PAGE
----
If on grounds purely and exclusively public or at any rate exclusive of all private/the least private regard for me you can not
find sufficient motive to take upon you the mediation I venture
to propose, I neither ask nor so much as wish you, to think of
it in any other.
has at all times and others both systems been
composed. Under the old system, the bondage
and with it the confinement was remissible as has been stated elsewhere + on by
purchase or on any other power granted at the pleasure will of the an individual entrusted the
known possessor of the property in the service under the new System neither the one
not the other is remissible but by the Agent of the
Crown, nor therefore but upon public grounds.
More than this,
+ Letter 1. to Lord Pelham
To witness the inevitable indeletible shame as well as serious
personal danger of so many a number of public men towards to whom you are
bound by such powerful ties, and whose eyes must be encountering
yours every day, is that sort of task to which I can
not now attempt to impose upon you without great reluctance:
and if any thing it had been past their ears had not, with
the most desperate obstinacy their ears had not been shut
against all less irksome representations, humiliating applications neither they nor you not they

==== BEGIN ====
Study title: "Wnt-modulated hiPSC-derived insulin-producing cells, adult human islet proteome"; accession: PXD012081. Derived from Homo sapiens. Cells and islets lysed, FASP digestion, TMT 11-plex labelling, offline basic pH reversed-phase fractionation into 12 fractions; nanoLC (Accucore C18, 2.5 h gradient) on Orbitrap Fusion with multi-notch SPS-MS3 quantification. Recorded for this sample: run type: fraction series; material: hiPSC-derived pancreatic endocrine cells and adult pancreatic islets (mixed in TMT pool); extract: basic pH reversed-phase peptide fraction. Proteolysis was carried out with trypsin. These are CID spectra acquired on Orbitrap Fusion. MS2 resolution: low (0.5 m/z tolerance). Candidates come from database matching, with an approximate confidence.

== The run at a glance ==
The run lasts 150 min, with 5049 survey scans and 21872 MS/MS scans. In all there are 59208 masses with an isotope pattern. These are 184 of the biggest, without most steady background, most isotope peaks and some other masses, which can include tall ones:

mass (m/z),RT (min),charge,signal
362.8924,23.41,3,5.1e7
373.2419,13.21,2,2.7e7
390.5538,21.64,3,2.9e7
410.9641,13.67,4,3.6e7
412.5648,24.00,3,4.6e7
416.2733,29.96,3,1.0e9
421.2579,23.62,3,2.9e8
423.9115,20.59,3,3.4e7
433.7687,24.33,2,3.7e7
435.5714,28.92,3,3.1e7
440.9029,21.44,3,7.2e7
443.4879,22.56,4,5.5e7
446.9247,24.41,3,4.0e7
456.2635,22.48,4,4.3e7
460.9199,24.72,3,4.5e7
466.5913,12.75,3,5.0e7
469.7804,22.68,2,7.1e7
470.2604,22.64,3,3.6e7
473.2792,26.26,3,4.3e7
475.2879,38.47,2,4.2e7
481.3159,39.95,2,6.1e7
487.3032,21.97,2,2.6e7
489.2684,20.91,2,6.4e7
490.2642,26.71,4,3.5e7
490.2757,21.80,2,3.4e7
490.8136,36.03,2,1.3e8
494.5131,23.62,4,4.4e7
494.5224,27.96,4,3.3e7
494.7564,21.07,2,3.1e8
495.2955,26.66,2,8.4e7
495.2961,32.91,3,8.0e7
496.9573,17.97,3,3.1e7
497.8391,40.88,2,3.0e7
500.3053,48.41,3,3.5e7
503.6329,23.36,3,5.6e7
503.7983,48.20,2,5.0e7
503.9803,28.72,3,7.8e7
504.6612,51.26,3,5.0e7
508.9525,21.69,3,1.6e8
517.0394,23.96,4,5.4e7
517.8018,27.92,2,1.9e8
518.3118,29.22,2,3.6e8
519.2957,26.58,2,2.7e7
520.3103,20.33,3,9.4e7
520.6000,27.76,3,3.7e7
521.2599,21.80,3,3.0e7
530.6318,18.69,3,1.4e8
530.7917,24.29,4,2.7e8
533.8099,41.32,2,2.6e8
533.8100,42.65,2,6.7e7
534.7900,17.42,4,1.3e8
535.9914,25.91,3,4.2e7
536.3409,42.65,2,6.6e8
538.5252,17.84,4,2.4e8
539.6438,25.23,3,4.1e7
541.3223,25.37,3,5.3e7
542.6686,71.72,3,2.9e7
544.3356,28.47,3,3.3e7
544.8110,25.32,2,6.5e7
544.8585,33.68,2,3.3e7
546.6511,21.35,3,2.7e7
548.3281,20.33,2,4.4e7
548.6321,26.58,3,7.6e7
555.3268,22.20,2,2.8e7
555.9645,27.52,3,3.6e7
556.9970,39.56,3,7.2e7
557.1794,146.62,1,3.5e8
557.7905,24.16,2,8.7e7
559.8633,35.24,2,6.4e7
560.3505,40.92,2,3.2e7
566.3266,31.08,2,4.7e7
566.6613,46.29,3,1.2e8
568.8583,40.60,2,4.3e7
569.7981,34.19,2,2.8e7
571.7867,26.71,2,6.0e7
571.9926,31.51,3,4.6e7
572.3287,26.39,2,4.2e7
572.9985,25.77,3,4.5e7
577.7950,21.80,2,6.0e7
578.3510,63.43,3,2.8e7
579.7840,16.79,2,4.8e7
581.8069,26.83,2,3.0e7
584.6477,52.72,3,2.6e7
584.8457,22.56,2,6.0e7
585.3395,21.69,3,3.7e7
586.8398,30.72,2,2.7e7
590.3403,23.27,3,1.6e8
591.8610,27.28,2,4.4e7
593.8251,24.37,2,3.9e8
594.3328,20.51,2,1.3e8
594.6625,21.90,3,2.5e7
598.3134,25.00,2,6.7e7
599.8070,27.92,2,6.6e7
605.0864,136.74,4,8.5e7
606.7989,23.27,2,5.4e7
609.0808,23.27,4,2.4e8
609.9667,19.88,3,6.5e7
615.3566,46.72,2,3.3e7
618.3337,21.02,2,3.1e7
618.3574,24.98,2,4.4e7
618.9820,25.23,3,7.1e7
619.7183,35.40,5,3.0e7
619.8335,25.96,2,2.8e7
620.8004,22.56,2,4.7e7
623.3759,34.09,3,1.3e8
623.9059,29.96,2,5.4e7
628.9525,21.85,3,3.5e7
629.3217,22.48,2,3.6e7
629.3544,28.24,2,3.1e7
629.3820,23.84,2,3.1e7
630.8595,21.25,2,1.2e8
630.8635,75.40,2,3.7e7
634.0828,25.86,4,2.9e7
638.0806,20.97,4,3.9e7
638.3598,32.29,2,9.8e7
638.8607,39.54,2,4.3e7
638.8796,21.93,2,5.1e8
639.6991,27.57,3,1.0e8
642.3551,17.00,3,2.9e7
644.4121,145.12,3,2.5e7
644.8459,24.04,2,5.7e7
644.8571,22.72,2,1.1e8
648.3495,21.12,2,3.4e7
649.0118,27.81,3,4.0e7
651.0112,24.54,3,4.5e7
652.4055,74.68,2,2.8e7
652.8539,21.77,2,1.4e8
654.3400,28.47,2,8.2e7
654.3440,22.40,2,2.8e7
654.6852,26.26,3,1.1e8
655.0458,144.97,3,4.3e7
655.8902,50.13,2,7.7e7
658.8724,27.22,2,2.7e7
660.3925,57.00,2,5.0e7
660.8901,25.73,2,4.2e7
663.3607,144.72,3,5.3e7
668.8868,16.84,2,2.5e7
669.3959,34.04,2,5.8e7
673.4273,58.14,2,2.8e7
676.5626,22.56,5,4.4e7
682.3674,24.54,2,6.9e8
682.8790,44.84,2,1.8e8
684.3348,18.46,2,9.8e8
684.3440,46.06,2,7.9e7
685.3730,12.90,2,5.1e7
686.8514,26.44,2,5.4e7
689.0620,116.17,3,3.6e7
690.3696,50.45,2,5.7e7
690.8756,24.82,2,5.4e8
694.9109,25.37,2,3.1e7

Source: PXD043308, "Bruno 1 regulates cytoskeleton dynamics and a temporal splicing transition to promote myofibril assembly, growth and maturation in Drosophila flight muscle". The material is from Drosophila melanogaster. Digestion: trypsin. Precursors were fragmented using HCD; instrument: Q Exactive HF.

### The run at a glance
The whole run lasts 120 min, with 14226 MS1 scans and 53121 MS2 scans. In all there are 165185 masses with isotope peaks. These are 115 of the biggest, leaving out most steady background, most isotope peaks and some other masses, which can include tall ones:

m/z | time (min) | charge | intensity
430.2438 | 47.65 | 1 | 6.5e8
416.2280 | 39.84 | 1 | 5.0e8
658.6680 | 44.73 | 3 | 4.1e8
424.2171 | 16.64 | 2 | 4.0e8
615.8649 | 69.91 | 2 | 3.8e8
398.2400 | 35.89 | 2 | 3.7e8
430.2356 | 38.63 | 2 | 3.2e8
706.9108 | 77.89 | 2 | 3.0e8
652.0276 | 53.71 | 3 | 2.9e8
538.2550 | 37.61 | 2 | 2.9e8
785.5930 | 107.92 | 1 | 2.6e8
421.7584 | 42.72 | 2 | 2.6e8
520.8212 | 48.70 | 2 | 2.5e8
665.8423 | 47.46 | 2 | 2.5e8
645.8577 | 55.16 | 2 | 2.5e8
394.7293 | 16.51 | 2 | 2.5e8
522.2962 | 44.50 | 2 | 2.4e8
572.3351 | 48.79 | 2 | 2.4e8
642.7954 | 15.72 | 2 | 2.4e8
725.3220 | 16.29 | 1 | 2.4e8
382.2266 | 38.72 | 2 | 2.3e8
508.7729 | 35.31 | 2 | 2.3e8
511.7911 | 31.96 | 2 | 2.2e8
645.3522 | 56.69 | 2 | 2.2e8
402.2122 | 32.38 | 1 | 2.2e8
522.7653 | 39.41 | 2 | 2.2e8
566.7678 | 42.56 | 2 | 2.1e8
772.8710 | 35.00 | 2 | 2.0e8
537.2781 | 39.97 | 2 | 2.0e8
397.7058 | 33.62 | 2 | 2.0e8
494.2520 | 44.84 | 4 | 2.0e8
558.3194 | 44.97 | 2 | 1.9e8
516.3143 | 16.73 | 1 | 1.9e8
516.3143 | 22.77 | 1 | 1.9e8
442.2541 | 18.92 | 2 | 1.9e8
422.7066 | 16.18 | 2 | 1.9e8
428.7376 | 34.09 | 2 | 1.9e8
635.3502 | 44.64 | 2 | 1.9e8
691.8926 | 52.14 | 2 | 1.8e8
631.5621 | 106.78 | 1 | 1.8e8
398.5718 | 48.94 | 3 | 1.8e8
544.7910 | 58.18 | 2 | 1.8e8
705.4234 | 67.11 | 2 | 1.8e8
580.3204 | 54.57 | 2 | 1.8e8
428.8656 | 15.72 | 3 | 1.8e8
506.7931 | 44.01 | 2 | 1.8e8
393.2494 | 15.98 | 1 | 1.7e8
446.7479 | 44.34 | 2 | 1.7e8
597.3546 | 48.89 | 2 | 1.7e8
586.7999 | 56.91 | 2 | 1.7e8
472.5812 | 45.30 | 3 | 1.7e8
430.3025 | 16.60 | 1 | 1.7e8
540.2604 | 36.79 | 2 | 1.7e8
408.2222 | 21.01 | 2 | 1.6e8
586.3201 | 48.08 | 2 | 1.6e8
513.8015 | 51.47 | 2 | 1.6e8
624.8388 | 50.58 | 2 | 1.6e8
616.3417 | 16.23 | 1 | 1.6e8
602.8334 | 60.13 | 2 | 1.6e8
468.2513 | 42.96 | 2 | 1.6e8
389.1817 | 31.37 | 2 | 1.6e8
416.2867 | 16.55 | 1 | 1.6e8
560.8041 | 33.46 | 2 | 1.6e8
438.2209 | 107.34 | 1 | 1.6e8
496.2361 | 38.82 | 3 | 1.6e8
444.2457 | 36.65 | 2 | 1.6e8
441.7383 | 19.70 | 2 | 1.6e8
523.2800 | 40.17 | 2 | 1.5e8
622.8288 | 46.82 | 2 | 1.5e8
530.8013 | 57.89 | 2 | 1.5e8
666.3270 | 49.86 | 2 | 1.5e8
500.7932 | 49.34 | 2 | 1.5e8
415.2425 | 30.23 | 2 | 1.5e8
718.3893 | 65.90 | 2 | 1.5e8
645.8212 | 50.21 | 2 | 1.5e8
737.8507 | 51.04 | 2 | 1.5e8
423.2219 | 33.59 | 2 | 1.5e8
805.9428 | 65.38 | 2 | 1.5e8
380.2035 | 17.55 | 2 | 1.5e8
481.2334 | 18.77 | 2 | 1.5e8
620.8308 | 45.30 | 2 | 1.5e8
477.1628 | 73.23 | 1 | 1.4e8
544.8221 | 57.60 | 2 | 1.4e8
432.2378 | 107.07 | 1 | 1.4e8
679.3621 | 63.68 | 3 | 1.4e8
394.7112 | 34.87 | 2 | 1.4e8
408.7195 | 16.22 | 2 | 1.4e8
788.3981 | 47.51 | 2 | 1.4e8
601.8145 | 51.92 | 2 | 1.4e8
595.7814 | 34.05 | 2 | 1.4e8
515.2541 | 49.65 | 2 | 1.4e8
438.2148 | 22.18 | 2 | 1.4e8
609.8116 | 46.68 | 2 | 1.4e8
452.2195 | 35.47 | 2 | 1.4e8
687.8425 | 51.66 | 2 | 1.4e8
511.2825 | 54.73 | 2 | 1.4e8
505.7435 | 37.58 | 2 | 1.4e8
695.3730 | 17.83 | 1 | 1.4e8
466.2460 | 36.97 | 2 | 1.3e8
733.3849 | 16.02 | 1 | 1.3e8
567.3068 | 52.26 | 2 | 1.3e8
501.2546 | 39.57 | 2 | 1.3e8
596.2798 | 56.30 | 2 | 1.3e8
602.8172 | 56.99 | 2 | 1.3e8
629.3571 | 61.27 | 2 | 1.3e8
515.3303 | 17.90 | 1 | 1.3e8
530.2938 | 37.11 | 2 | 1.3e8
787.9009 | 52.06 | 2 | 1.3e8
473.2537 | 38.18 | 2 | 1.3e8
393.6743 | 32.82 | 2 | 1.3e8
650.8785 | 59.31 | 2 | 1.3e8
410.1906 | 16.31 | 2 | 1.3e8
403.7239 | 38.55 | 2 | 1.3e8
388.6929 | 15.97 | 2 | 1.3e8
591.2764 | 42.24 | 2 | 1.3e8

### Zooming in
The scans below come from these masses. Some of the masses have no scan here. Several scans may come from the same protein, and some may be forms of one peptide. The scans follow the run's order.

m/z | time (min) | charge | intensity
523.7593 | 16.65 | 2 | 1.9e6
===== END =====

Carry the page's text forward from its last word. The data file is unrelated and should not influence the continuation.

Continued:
would have been troubled with this.
danger which by your
interposition may perhaps possibly
be averted, accompanied
by a degree of shame which
no interposition can
To te give you at once convey in a word a pretty impressive conception
of the sort of halter which so many lofty men are at this
time wearing about their necks without being sensible of it, though
I can not say without deserving it — I must beg you to cast a glance
towards N.S. Wales, and another at the Habeas Corpus Act.
the better for Peels
N. S. Wales.
of Panopticon never
Where is the connection say you? — What is certain is
that Panopticon is neither better nor worse for the criminality illegality
and folly that has been manifested in the foundation
and management of N.S. Wales. What is equally
so is that it is no worse: and that it is not from by the
any the smallest suspicion that has ever entered the head
of any human being that is ha the treatment it has met
with has been produced, but by the base and sordid new
resolution taken to make take the caprice of Lord
Belgrave for the spring and standard of penal justice — It
is therefore to force them to let obey the dictates of their
own consciences that I apply the only instrument to the
touch of which such minds are sensible.
The maxim Mr Addlington finds has willingly found it convenient to adopt is that
Mr Pitt can do no wrong: and that he may not be obliged to part with it
his determination has been to neither never to hear or read any thing to the contrary.
He has taken for his model the Judge spoken of in the Newspaper that has lies
just been brought me. I also imagine was more to suffer more on the side of a cause to be
heard hearing both sides he said confused him.
For Mr Addington to be
confused I should suspect
to be a matter of no great
difficulty. or not
he is not much no less to be wondered
at, if while he is sticking
to a spite of law and morality to what appears presents itself to him as the safe .
Identifier: | JB/122/085/002
"JB/" can not be assigned to a declared number type with value 122.
"Recto" is not in the list (recto, verso) of allowed values for the "Rectoverso" property.
Letter 1970, vol. 7